Manchester City Council has defended proposed pay rises for its senior managers despite accusations that the above-inflation increases come at a time of “savage cuts”.
The council proposed that the changes to the Strategic Management Team (SMT) pay, which would cost just over £50,000, were due to role changes to support key priorities.
The above-inflation pay rises come after an external benchmarking exercise had been carried out to compare the salaries of the SMT and support to SMT roles against other Core Cities comparators.
However, Simon Walsh, GMB regional organiser, said: “To say we are disappointed that senior officers have moved to bump strategic management team pay is an understatement. Senior officers have regularly seen their pay packets swell in the last six years whilst our members have faced below inflation pay awards and job insecurity while their jobs are outsourced.”
He added that Manchester City Council, which is the first authority to take control of its healthcare budget, has faced savage cuts since 2010.
“We are currently bracing ourselves for further cuts following the council’s current consultation with staff and residents which are to be finalised by November,” said Walsh.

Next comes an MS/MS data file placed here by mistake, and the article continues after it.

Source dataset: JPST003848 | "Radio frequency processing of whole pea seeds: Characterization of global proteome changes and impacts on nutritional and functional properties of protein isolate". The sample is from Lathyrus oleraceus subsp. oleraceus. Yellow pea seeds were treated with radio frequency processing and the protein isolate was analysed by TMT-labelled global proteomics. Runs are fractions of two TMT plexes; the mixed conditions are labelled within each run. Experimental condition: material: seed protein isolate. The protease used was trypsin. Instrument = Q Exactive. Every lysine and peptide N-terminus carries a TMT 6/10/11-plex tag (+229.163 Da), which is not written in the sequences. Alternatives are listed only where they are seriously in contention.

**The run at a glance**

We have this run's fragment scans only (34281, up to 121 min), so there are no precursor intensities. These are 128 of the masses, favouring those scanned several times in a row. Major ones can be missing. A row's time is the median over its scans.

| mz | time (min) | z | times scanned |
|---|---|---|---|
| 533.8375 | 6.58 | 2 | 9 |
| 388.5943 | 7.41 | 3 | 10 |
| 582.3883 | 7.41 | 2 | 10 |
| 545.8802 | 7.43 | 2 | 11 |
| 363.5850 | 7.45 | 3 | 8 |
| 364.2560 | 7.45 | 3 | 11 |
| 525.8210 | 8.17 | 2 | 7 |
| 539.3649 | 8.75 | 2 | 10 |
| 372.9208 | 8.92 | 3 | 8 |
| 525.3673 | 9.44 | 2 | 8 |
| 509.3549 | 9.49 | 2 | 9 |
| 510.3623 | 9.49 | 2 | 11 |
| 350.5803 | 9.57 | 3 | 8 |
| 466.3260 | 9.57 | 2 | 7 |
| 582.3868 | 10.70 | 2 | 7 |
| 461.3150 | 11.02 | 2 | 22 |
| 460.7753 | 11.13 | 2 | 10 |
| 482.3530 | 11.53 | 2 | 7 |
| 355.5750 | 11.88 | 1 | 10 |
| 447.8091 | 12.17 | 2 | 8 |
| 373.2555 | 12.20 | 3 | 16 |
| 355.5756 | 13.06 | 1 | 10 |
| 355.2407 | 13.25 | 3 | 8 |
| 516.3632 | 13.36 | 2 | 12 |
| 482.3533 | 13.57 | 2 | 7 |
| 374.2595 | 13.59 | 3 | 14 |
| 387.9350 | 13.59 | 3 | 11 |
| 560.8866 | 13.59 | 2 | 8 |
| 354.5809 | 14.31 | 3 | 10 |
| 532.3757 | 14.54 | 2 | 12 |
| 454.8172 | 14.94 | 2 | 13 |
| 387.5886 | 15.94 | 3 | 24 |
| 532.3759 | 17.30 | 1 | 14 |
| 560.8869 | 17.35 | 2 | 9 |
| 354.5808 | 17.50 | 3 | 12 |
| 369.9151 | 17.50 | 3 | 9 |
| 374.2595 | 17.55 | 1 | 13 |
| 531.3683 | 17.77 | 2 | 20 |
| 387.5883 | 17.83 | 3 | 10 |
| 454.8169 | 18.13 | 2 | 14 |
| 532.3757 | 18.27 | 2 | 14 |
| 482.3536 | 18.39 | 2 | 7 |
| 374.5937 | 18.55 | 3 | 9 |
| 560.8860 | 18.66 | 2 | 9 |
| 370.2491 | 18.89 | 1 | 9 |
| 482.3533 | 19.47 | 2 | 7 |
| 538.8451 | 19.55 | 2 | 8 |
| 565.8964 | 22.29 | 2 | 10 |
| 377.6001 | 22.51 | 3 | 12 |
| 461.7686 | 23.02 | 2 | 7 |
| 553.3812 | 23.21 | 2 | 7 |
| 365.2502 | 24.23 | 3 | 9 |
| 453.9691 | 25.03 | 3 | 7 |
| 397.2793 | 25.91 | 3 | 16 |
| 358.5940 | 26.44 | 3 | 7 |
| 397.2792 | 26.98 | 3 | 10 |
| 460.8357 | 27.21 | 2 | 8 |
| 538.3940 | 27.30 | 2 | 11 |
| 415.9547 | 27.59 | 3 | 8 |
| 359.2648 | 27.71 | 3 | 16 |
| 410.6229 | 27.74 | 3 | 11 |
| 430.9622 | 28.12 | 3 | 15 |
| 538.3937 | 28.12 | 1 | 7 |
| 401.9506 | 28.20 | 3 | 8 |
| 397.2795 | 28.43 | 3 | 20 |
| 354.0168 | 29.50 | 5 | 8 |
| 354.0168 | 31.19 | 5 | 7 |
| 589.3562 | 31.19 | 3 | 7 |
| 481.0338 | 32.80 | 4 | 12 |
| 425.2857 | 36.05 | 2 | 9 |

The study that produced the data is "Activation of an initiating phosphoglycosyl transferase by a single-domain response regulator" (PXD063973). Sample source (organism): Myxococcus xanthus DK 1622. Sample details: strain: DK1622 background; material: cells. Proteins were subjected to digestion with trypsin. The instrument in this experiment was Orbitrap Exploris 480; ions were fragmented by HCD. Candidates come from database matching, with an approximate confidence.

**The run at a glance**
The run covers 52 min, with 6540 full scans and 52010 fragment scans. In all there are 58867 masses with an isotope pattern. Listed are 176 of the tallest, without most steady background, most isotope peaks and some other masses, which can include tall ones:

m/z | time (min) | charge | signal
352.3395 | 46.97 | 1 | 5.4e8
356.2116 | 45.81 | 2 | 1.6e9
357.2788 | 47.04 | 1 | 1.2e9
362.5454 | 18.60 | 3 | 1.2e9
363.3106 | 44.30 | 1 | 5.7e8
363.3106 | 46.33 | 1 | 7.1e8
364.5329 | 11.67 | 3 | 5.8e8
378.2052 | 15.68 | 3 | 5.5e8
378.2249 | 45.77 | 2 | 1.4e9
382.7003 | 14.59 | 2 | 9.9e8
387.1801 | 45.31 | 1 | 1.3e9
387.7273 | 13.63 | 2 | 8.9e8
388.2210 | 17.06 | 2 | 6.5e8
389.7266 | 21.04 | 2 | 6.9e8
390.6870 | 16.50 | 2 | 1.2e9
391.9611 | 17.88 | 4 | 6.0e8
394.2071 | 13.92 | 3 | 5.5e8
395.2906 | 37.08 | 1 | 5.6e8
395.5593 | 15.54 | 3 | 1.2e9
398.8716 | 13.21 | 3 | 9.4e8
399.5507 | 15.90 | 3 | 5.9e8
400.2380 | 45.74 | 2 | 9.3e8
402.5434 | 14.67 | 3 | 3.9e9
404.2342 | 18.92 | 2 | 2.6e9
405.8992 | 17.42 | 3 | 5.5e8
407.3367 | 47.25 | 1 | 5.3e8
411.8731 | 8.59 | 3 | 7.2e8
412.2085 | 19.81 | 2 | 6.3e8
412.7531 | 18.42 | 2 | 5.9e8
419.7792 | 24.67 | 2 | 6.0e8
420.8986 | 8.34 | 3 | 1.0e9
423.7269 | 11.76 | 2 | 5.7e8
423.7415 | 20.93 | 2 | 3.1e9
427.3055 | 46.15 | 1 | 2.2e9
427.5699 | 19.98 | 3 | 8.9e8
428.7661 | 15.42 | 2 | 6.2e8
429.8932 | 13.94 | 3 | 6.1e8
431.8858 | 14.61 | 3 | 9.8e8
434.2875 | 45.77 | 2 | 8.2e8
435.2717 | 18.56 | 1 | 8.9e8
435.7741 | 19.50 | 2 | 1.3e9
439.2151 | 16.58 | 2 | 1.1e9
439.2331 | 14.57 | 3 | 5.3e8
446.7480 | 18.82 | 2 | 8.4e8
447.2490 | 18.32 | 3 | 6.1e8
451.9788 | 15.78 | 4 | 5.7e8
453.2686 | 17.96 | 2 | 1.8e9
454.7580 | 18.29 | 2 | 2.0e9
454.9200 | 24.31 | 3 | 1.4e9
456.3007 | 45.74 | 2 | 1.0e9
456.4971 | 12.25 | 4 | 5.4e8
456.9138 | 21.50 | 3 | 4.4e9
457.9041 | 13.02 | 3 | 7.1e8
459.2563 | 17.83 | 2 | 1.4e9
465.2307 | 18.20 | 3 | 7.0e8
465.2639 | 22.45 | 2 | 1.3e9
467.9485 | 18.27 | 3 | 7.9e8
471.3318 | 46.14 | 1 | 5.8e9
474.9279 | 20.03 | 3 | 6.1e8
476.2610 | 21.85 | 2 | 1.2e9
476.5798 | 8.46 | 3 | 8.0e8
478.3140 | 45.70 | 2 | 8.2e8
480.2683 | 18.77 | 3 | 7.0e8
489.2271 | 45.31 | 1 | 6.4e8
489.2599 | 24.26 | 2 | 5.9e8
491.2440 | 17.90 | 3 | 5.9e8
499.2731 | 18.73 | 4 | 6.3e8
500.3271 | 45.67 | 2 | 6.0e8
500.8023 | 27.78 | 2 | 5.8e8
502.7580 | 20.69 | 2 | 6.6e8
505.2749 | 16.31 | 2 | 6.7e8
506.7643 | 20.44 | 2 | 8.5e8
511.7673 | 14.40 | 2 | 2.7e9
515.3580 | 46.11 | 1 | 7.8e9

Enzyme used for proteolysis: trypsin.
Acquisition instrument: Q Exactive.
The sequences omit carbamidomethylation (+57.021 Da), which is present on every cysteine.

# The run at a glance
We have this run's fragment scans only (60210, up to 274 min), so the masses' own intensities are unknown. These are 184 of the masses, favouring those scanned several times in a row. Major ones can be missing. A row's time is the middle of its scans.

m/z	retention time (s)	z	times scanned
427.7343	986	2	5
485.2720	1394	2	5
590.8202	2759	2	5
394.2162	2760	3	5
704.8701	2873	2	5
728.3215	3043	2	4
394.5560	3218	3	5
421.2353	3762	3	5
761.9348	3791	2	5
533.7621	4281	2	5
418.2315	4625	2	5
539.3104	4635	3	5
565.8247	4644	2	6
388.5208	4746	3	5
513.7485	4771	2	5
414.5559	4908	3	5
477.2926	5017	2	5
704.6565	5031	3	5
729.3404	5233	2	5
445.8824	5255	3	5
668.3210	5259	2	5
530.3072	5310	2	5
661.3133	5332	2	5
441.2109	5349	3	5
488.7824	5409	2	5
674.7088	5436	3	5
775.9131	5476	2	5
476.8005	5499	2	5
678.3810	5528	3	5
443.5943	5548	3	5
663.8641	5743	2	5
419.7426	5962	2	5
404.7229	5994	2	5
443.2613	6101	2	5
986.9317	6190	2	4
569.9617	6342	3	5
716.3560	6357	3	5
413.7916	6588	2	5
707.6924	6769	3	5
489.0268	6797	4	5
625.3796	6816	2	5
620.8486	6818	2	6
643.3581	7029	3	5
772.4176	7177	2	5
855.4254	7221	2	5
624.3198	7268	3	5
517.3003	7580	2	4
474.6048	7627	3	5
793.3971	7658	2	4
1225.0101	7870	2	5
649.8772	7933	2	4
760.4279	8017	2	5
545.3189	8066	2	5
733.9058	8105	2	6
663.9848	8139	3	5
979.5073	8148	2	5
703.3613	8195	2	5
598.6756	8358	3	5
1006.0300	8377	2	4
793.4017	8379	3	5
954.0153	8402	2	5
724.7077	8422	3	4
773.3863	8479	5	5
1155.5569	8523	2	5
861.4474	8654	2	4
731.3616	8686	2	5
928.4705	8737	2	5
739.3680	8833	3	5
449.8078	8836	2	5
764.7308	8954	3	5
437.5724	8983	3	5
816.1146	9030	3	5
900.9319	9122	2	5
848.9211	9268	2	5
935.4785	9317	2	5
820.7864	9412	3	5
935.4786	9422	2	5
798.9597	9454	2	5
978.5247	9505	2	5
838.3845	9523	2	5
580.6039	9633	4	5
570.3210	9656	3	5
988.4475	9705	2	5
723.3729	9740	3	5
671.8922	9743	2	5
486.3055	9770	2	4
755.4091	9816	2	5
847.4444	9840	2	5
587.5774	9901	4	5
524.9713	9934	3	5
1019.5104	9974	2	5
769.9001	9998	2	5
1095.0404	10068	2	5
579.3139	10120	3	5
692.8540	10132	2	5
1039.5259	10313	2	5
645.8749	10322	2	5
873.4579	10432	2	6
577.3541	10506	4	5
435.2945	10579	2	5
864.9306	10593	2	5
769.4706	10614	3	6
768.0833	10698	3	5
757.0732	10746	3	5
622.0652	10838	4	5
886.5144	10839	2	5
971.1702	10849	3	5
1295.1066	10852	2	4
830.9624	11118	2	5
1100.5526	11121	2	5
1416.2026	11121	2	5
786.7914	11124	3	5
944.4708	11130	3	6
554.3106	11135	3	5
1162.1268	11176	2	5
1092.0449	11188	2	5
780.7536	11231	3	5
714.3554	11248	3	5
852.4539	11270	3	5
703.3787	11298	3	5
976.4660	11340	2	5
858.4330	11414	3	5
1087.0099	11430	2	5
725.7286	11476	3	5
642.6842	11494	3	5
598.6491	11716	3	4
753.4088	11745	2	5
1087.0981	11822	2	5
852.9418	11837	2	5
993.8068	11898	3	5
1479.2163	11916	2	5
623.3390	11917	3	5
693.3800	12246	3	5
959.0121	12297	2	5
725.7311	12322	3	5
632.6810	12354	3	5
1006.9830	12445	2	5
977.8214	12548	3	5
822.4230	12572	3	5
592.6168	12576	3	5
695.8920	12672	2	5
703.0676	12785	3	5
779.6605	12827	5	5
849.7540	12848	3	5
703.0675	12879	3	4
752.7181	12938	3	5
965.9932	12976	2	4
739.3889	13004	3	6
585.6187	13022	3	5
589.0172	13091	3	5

“With an ever decreasing workforce and ever increasing pressure, our members are struggling to cope across all services. We find it inexplicable that Manchester City Council can find this level of funds to address senior officers pay.”
A Manchester City Council report said the additional costs of the changes to senior salaries recommended in this report is £51,467. This can be met from existing budgets.
The proposals include an £8,000 pay bump for the city solicitor (current salary £113,120 with proposed salary at £125,000) and the strategic director of education and skills pay packet increasing by £9,000 (current salary £111,100 with proposed salary of £125,000).
Cllr John Flanagan, the council’s executive member for finance, said: “The council’s senior officers are responsible for multi-million pound budgets and decisions which affect the lives of people who live and work in Manchester.
“They are also charged with developing the strategies which will shape the future direction of the city. As such, it is essential that we can keep and attract the right quality of senior staff by having salaries which reflect the levels of responsibility they have and are in line with those available in comparable cities.”